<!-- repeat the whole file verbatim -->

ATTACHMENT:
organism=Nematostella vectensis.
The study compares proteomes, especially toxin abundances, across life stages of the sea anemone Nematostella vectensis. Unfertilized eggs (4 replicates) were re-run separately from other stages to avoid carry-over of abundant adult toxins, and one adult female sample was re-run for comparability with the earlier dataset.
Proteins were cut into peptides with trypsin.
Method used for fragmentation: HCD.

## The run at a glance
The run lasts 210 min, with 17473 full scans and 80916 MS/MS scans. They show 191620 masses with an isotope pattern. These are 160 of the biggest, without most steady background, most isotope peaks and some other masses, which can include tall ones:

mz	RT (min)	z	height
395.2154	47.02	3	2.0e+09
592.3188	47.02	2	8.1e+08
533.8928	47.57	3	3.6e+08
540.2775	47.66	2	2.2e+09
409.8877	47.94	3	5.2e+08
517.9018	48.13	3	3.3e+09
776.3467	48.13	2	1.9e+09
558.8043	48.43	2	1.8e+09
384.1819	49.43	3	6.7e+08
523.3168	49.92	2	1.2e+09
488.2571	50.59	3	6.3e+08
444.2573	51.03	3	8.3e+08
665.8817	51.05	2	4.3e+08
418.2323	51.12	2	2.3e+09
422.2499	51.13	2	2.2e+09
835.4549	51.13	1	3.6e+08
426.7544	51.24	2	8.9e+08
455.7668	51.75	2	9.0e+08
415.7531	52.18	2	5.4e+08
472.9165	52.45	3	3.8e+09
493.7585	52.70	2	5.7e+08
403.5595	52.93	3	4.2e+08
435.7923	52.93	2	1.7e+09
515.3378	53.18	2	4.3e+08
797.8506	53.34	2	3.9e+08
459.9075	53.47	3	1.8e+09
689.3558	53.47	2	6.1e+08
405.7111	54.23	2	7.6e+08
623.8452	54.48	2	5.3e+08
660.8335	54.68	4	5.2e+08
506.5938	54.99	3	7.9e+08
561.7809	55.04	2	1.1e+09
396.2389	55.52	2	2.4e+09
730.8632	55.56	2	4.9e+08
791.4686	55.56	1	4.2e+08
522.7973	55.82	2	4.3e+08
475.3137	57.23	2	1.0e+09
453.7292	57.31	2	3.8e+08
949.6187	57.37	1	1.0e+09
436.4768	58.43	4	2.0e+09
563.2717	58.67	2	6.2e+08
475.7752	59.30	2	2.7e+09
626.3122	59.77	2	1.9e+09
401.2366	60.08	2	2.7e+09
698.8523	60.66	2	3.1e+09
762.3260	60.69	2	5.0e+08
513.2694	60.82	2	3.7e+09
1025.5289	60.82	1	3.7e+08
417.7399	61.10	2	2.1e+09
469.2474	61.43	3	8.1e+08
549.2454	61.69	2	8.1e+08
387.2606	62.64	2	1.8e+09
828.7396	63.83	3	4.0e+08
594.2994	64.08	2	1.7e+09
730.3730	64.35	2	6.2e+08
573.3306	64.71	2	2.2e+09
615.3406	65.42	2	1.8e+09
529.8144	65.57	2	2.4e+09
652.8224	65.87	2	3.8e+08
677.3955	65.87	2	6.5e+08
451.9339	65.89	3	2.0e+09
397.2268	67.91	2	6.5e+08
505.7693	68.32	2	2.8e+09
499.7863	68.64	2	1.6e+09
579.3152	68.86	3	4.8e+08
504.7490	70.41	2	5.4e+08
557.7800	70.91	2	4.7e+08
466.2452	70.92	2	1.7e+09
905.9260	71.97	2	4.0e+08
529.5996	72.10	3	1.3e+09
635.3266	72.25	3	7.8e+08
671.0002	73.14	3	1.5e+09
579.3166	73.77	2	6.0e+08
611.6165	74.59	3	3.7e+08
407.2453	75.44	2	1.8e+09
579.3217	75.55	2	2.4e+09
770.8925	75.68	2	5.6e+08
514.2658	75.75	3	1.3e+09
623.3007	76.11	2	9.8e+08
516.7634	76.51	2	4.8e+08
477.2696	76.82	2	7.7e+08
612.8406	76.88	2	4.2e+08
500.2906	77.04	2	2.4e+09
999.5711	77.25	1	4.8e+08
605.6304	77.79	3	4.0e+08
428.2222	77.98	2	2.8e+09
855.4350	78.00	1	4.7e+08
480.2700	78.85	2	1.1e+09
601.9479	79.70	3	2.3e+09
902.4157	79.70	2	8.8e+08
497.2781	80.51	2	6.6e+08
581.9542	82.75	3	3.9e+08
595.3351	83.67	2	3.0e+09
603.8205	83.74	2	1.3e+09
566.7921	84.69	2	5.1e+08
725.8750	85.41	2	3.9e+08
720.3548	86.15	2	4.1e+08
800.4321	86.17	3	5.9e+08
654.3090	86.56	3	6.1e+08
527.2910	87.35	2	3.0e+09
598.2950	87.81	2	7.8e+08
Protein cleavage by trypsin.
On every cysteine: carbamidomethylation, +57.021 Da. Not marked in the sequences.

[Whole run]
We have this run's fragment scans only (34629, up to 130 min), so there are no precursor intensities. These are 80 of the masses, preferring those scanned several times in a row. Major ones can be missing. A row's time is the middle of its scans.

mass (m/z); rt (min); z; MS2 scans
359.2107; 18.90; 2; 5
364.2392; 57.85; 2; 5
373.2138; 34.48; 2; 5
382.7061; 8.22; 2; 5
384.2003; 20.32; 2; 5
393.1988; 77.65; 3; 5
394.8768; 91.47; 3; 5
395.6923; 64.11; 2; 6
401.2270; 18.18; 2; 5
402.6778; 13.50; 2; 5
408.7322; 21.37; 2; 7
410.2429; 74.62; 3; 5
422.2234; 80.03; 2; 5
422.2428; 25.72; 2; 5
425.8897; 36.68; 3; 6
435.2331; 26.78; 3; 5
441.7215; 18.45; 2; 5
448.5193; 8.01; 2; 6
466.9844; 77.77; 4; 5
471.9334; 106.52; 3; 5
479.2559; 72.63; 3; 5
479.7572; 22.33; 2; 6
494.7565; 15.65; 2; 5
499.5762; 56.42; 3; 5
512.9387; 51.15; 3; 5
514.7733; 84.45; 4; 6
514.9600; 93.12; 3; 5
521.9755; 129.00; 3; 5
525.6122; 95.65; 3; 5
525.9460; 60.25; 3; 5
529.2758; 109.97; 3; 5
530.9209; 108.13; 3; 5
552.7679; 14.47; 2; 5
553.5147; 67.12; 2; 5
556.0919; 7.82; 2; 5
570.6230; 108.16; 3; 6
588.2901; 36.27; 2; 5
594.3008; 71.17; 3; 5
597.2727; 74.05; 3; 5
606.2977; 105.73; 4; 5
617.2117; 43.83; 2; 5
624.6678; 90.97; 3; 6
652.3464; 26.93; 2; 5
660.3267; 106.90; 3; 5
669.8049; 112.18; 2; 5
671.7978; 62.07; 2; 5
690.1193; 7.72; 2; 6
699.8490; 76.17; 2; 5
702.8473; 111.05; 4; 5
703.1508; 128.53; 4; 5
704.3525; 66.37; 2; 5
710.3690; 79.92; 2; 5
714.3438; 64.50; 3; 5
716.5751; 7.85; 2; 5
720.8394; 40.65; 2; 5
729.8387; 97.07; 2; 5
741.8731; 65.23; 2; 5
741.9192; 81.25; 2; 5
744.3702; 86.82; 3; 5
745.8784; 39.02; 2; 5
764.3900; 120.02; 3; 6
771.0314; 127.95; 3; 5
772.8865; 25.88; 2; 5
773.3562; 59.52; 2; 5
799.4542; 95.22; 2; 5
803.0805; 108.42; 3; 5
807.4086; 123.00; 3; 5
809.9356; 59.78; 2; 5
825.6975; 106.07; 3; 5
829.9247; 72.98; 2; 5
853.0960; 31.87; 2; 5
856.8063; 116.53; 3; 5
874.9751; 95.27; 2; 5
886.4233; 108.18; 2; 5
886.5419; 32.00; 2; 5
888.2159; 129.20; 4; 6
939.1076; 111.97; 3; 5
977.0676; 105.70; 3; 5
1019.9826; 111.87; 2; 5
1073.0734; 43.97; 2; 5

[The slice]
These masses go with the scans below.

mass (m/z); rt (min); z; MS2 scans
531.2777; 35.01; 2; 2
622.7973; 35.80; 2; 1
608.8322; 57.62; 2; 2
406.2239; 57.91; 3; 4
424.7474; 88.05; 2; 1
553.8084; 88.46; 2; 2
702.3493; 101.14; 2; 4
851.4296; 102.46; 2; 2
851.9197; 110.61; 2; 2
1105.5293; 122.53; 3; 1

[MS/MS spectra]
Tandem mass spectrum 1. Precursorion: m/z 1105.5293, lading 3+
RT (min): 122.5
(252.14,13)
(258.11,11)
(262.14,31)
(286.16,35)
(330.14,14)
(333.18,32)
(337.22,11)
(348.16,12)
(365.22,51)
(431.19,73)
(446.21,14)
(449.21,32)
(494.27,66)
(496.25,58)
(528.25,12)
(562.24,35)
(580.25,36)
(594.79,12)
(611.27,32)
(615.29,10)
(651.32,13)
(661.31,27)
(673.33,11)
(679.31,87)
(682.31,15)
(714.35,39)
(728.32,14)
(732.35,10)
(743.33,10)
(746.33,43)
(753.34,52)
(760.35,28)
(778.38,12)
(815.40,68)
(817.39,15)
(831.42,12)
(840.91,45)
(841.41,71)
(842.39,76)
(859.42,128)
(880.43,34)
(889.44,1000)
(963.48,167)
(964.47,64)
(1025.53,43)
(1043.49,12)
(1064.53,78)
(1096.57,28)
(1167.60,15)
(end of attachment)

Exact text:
organism=Nematostella vectensis.
The study compares proteomes, especially toxin abundances, across life stages of the sea anemone Nematostella vectensis. Unfertilized eggs (4 replicates) were re-run separately from other stages to avoid carry-over of abundant adult toxins, and one adult female sample was re-run for comparability with the earlier dataset.
Proteins were cut into peptides with trypsin.
Method used for fragmentation: HCD.

## The run at a glance
The run lasts 210 min, with 17473 full scans and 80916 MS/MS scans. They show 191620 masses with an isotope pattern. These are 160 of the biggest, without most steady background, most isotope peaks and some other masses, which can include tall ones:

mz	RT (min)	z	height
395.2154	47.02	3	2.0e+09
592.3188	47.02	2	8.1e+08
533.8928	47.57	3	3.6e+08
540.2775	47.66	2	2.2e+09
409.8877	47.94	3	5.2e+08
517.9018	48.13	3	3.3e+09
776.3467	48.13	2	1.9e+09
558.8043	48.43	2	1.8e+09
384.1819	49.43	3	6.7e+08
523.3168	49.92	2	1.2e+09
488.2571	50.59	3	6.3e+08
444.2573	51.03	3	8.3e+08
665.8817	51.05	2	4.3e+08
418.2323	51.12	2	2.3e+09
422.2499	51.13	2	2.2e+09
835.4549	51.13	1	3.6e+08
426.7544	51.24	2	8.9e+08
455.7668	51.75	2	9.0e+08
415.7531	52.18	2	5.4e+08
472.9165	52.45	3	3.8e+09
493.7585	52.70	2	5.7e+08
403.5595	52.93	3	4.2e+08
435.7923	52.93	2	1.7e+09
515.3378	53.18	2	4.3e+08
797.8506	53.34	2	3.9e+08
459.9075	53.47	3	1.8e+09
689.3558	53.47	2	6.1e+08
405.7111	54.23	2	7.6e+08
623.8452	54.48	2	5.3e+08
660.8335	54.68	4	5.2e+08
506.5938	54.99	3	7.9e+08
561.7809	55.04	2	1.1e+09
396.2389	55.52	2	2.4e+09
730.8632	55.56	2	4.9e+08
791.4686	55.56	1	4.2e+08
522.7973	55.82	2	4.3e+08
475.3137	57.23	2	1.0e+09
453.7292	57.31	2	3.8e+08
949.6187	57.37	1	1.0e+09
436.4768	58.43	4	2.0e+09
563.2717	58.67	2	6.2e+08
475.7752	59.30	2	2.7e+09
626.3122	59.77	2	1.9e+09
401.2366	60.08	2	2.7e+09
698.8523	60.66	2	3.1e+09
762.3260	60.69	2	5.0e+08
513.2694	60.82	2	3.7e+09
1025.5289	60.82	1	3.7e+08
417.7399	61.10	2	2.1e+09
469.2474	61.43	3	8.1e+08
549.2454	61.69	2	8.1e+08
387.2606	62.64	2	1.8e+09
828.7396	63.83	3	4.0e+08
594.2994	64.08	2	1.7e+09
730.3730	64.35	2	6.2e+08
573.3306	64.71	2	2.2e+09
615.3406	65.42	2	1.8e+09
529.8144	65.57	2	2.4e+09
652.8224	65.87	2	3.8e+08
677.3955	65.87	2	6.5e+08
451.9339	65.89	3	2.0e+09
397.2268	67.91	2	6.5e+08
505.7693	68.32	2	2.8e+09
499.7863	68.64	2	1.6e+09
579.3152	68.86	3	4.8e+08
504.7490	70.41	2	5.4e+08
557.7800	70.91	2	4.7e+08
466.2452	70.92	2	1.7e+09
905.9260	71.97	2	4.0e+08
529.5996	72.10	3	1.3e+09
635.3266	72.25	3	7.8e+08
671.0002	73.14	3	1.5e+09
579.3166	73.77	2	6.0e+08
611.6165	74.59	3	3.7e+08
407.2453	75.44	2	1.8e+09
579.3217	75.55	2	2.4e+09
770.8925	75.68	2	5.6e+08
514.2658	75.75	3	1.3e+09
623.3007	76.11	2	9.8e+08
516.7634	76.51	2	4.8e+08
477.2696	76.82	2	7.7e+08
612.8406	76.88	2	4.2e+08
500.2906	77.04	2	2.4e+09
999.5711	77.25	1	4.8e+08
605.6304	77.79	3	4.0e+08
428.2222	77.98	2	2.8e+09
855.4350	78.00	1	4.7e+08
480.2700	78.85	2	1.1e+09
601.9479	79.70	3	2.3e+09
902.4157	79.70	2	8.8e+08
497.2781	80.51	2	6.6e+08
581.9542	82.75	3	3.9e+08
595.3351	83.67	2	3.0e+09
603.8205	83.74	2	1.3e+09
566.7921	84.69	2	5.1e+08
725.8750	85.41	2	3.9e+08
720.3548	86.15	2	4.1e+08
800.4321	86.17	3	5.9e+08
654.3090	86.56	3	6.1e+08
527.2910	87.35	2	3.0e+09
598.2950	87.81	2	7.8e+08
Protein cleavage by trypsin.
On every cysteine: carbamidomethylation, +57.021 Da. Not marked in the sequences.

[Whole run]
We have this run's fragment scans only (34629, up to 130 min), so there are no precursor intensities. These are 80 of the masses, preferring those scanned several times in a row. Major ones can be missing. A row's time is the middle of its scans.

mass (m/z); rt (min); z; MS2 scans
359.2107; 18.90; 2; 5
364.2392; 57.85; 2; 5
373.2138; 34.48; 2; 5
382.7061; 8.22; 2; 5
384.2003; 20.32; 2; 5
393.1988; 77.65; 3; 5
394.8768; 91.47; 3; 5
395.6923; 64.11; 2; 6
401.2270; 18.18; 2; 5
402.6778; 13.50; 2; 5
408.7322; 21.37; 2; 7
410.2429; 74.62; 3; 5
422.2234; 80.03; 2; 5
422.2428; 25.72; 2; 5
425.8897; 36.68; 3; 6
435.2331; 26.78; 3; 5
441.7215; 18.45; 2; 5
448.5193; 8.01; 2; 6
466.9844; 77.77; 4; 5
471.9334; 106.52; 3; 5
479.2559; 72.63; 3; 5
479.7572; 22.33; 2; 6
494.7565; 15.65; 2; 5
499.5762; 56.42; 3; 5
512.9387; 51.15; 3; 5
514.7733; 84.45; 4; 6
514.9600; 93.12; 3; 5
521.9755; 129.00; 3; 5
525.6122; 95.65; 3; 5
525.9460; 60.25; 3; 5
529.2758; 109.97; 3; 5
530.9209; 108.13; 3; 5
552.7679; 14.47; 2; 5
553.5147; 67.12; 2; 5
556.0919; 7.82; 2; 5
570.6230; 108.16; 3; 6
588.2901; 36.27; 2; 5
594.3008; 71.17; 3; 5
597.2727; 74.05; 3; 5
606.2977; 105.73; 4; 5
617.2117; 43.83; 2; 5
624.6678; 90.97; 3; 6
652.3464; 26.93; 2; 5
660.3267; 106.90; 3; 5
669.8049; 112.18; 2; 5
671.7978; 62.07; 2; 5
690.1193; 7.72; 2; 6
699.8490; 76.17; 2; 5
702.8473; 111.05; 4; 5
703.1508; 128.53; 4; 5
704.3525; 66.37; 2; 5
710.3690; 79.92; 2; 5
714.3438; 64.50; 3; 5
716.5751; 7.85; 2; 5
720.8394; 40.65; 2; 5
729.8387; 97.07; 2; 5
741.8731; 65.23; 2; 5
741.9192; 81.25; 2; 5
744.3702; 86.82; 3; 5
745.8784; 39.02; 2; 5
764.3900; 120.02; 3; 6
771.0314; 127.95; 3; 5
772.8865; 25.88; 2; 5
773.3562; 59.52; 2; 5
799.4542; 95.22; 2; 5
803.0805; 108.42; 3; 5
807.4086; 123.00; 3; 5
809.9356; 59.78; 2; 5
825.6975; 106.07; 3; 5
829.9247; 72.98; 2; 5
853.0960; 31.87; 2; 5
856.8063; 116.53; 3; 5
874.9751; 95.27; 2; 5
886.4233; 108.18; 2; 5
886.5419; 32.00; 2; 5
888.2159; 129.20; 4; 6
939.1076; 111.97; 3; 5
977.0676; 105.70; 3; 5
1019.9826; 111.87; 2; 5
1073.0734; 43.97; 2; 5

[The slice]
These masses go with the scans below.

mass (m/z); rt (min); z; MS2 scans
531.2777; 35.01; 2; 2
622.7973; 35.80; 2; 1
608.8322; 57.62; 2; 2
406.2239; 57.91; 3; 4
424.7474; 88.05; 2; 1
553.8084; 88.46; 2; 2
702.3493; 101.14; 2; 4
851.4296; 102.46; 2; 2
851.9197; 110.61; 2; 2
1105.5293; 122.53; 3; 1

[MS/MS spectra]
Tandem mass spectrum 1. Precursorion: m/z 1105.5293, lading 3+
RT (min): 122.5
(252.14,13)
(258.11,11)
(262.14,31)
(286.16,35)
(330.14,14)
(333.18,32)
(337.22,11)
(348.16,12)
(365.22,51)
(431.19,73)
(446.21,14)
(449.21,32)
(494.27,66)
(496.25,58)
(528.25,12)
(562.24,35)
(580.25,36)
(594.79,12)
(611.27,32)
(615.29,10)
(651.32,13)
(661.31,27)
(673.33,11)
(679.31,87)
(682.31,15)
(714.35,39)
(728.32,14)
(732.35,10)
(743.33,10)
(746.33,43)
(753.34,52)
(760.35,28)
(778.38,12)
(815.40,68)
(817.39,15)
(831.42,12)
(840.91,45)
(841.41,71)
(842.39,76)
(859.42,128)
(880.43,34)
(889.44,1000)
(963.48,167)
(964.47,64)
(1025.53,43)
(1043.49,12)
(1064.53,78)
(1096.57,28)
(1167.60,15)